This is a photo of a man living in a box, reading his daily newspaper. The box is in a small park in a lower-middle class neighborhood of Tokyo, not impoverished but working-class, where everyone has learned to look away and everyone fears this fate for him or herself. Everyone wishes the man would go to Ueno Park and join his brethren in their blue-tarped encampment or even farther out, under some railroad bridge crossing some many-fingered river. But he’s not going: he is probably a former resident of this neighborhood, and he is staying. He has not lost his skills; he even keeps up with the news. He is a reminder of how tough life can be, even in the third largest economy in the world. He is in a cardboard box, but represents the psychological box that is Japan.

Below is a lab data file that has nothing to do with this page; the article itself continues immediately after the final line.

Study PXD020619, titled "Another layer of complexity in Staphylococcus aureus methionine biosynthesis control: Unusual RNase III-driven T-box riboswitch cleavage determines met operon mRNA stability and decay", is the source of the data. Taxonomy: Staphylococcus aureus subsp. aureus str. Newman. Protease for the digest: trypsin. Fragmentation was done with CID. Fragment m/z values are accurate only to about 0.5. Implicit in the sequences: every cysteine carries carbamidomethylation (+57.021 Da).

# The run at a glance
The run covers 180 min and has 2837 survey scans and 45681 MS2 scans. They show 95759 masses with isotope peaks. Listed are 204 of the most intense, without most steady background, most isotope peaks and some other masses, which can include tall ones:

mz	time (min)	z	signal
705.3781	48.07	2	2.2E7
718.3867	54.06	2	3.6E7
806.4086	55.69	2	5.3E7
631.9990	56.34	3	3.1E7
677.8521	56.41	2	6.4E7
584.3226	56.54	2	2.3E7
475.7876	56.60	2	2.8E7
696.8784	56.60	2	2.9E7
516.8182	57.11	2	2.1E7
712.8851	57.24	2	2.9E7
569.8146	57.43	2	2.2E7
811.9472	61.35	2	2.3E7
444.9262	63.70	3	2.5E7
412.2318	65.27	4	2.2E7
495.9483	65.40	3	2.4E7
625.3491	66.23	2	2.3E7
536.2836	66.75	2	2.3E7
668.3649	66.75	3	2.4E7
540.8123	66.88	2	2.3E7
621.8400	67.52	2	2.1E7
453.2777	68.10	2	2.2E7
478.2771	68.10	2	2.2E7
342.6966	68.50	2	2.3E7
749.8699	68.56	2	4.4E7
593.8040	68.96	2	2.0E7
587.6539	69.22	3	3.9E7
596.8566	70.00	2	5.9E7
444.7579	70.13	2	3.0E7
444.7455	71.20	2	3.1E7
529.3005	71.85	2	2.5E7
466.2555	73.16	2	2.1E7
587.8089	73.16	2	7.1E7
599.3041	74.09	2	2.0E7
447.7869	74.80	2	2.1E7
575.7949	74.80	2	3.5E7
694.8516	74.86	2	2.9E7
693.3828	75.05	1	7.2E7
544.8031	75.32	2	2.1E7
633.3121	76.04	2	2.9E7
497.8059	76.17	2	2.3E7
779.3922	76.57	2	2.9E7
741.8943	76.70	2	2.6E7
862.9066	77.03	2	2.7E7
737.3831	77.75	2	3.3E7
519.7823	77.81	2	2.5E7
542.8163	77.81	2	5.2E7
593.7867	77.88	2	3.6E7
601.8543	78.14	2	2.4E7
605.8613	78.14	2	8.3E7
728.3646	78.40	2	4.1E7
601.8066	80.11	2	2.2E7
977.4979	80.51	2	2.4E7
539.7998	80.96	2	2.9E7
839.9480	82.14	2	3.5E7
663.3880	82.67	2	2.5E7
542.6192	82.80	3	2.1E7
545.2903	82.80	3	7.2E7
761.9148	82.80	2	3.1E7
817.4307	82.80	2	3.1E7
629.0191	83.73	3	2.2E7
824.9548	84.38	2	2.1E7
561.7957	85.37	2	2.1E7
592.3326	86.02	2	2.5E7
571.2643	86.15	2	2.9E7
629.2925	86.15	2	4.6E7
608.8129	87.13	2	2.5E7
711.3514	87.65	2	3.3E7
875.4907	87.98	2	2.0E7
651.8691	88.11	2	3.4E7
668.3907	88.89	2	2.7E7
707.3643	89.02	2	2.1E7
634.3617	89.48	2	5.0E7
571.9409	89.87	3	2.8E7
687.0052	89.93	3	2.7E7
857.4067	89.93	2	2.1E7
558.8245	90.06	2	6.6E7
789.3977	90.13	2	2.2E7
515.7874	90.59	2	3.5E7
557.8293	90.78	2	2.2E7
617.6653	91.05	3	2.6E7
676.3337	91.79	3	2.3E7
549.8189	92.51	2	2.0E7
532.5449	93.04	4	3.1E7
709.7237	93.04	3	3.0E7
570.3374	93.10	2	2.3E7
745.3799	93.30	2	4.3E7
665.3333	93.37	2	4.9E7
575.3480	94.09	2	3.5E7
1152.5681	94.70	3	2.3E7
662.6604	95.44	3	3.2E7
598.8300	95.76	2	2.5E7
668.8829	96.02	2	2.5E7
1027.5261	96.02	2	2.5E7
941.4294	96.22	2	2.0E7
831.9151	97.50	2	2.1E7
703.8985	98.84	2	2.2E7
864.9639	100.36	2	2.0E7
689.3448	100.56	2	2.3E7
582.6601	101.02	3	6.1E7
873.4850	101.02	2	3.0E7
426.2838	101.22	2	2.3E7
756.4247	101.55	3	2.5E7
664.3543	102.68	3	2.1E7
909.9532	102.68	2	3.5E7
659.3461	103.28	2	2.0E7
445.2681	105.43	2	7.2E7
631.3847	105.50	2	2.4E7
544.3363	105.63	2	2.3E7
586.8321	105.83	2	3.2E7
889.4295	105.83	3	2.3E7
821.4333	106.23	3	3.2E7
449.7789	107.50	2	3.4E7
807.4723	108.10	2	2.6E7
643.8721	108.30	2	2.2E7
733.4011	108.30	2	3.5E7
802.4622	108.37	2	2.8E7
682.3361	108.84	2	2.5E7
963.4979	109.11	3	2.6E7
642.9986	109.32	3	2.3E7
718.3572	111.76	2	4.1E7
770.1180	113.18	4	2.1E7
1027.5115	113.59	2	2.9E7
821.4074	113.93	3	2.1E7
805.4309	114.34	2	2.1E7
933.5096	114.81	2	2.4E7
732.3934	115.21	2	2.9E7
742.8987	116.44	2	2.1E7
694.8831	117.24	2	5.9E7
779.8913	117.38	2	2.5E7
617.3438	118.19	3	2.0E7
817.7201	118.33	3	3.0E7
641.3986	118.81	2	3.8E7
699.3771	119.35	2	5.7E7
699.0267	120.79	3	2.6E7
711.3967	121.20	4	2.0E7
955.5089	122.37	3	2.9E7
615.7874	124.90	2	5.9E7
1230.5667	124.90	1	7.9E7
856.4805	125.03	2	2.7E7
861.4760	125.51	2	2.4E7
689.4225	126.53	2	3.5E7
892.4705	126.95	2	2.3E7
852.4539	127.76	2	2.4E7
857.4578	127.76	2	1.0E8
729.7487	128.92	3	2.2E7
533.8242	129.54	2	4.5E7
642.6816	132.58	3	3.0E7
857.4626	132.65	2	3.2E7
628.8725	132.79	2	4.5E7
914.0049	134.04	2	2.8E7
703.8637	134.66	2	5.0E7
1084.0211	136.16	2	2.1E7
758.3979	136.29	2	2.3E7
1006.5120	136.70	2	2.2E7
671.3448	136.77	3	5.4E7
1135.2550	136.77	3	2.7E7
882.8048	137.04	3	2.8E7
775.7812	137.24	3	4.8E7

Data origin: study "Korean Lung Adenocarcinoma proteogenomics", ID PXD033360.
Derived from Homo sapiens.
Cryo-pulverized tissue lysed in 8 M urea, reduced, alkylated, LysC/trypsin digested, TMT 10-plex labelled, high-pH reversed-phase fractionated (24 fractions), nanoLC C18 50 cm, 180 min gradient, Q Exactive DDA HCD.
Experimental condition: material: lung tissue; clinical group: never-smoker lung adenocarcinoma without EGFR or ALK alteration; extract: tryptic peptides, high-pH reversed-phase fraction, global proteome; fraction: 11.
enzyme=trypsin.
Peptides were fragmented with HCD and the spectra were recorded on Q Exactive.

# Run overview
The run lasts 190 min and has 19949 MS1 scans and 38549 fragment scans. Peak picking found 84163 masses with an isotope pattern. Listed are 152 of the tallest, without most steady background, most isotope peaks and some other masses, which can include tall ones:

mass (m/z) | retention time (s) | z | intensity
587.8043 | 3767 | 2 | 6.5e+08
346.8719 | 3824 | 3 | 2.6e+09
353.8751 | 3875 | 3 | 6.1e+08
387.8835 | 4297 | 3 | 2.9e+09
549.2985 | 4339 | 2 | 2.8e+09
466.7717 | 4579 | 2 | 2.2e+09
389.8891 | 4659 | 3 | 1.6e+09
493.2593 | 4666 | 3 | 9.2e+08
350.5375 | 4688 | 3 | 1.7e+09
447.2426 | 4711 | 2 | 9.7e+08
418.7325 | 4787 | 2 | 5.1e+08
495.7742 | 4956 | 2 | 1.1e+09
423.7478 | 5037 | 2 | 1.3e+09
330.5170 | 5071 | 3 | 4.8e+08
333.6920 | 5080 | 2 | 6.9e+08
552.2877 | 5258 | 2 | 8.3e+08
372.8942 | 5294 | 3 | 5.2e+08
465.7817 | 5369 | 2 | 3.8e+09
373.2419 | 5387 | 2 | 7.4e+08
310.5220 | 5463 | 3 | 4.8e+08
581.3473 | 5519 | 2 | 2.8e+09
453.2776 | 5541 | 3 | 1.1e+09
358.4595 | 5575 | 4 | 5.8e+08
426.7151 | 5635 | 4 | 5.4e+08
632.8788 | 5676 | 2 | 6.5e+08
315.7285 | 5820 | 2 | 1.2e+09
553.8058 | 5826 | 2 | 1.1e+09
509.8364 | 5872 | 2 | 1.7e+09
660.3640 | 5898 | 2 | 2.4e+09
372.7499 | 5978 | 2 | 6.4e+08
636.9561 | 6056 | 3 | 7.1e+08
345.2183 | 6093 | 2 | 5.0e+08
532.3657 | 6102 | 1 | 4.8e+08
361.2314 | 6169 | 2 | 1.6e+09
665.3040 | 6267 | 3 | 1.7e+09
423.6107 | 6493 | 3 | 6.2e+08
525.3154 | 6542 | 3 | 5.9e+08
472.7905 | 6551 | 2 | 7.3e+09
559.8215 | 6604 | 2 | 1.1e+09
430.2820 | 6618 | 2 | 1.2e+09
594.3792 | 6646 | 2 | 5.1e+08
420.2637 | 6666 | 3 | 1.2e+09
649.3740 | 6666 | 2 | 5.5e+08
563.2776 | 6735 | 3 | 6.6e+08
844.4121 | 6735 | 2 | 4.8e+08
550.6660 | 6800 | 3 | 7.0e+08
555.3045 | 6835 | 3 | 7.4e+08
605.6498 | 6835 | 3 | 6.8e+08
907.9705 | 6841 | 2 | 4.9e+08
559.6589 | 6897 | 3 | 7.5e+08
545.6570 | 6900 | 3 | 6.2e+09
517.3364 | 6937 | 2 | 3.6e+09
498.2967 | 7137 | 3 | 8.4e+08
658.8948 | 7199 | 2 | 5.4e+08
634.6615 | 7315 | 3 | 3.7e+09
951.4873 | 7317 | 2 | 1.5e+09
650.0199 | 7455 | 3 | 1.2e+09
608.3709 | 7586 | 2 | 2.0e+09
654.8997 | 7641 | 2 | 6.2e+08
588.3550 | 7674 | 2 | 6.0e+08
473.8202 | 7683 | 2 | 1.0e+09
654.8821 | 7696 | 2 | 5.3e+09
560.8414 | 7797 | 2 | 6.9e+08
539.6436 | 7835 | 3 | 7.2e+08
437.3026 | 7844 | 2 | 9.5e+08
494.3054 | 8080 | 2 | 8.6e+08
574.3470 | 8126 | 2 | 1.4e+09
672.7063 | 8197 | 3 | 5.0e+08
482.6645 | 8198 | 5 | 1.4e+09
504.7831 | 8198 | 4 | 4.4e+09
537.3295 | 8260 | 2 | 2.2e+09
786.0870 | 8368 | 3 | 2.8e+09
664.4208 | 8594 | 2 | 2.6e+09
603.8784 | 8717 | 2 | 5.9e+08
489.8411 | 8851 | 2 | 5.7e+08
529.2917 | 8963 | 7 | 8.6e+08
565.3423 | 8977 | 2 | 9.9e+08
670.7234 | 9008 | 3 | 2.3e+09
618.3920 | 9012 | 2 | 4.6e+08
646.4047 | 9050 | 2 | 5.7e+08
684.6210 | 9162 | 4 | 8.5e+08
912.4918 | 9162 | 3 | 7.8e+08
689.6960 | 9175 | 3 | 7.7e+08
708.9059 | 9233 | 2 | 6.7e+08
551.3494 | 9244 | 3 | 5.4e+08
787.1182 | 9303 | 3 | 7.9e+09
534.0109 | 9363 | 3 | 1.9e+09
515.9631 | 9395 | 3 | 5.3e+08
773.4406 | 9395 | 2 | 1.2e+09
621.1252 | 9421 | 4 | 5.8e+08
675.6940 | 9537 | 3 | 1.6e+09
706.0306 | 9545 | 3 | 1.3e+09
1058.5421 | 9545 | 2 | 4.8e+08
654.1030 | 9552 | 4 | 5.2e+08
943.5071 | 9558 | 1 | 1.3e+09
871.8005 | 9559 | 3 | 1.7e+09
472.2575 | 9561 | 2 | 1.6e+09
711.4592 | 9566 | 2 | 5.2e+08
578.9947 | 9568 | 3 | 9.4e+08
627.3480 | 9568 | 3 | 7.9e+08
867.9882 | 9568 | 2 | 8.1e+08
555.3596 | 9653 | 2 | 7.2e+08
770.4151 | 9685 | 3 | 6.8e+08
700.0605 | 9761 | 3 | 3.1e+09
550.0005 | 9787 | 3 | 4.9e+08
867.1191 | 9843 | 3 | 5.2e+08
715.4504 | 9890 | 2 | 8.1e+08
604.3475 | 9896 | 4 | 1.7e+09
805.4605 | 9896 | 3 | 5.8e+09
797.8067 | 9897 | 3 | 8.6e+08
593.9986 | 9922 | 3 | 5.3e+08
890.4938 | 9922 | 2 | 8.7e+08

Japanese has a word — kojiki — for the homeless, but many people prefer to foreignize the problem, calling them homuresu no hito, as if they were somehow an import from the English-speaking world. But they have been around for centuries. People land on the street by accident of birth, by inadvertently offending a boss or landlord, through illness or inherited debt, far more easily in the rest of the world than they do in the U.S.
I post this picture today because of my annoyance with U.S. economists and journalists, especially business writers. They tell us of the dangers of Japanese stimulus efforts, of how the European Union is crashing down. It’s a very myopic, self-centered view. The U.S. can issue billions in debt, but don’t you do it. I travel a bit, and the vast majority of Japanese are not involved in ‘cos play’ at Shinjuku Crossing, which is how American media see it — they are working their butts off. Despite the New York Times dire predictions, the E.U. looked pretty healthy to me last month, Greece has not caused its collapse, and the Euro is trading at $1.33 today. We live in a box too, made of newspapers rather than cardboard.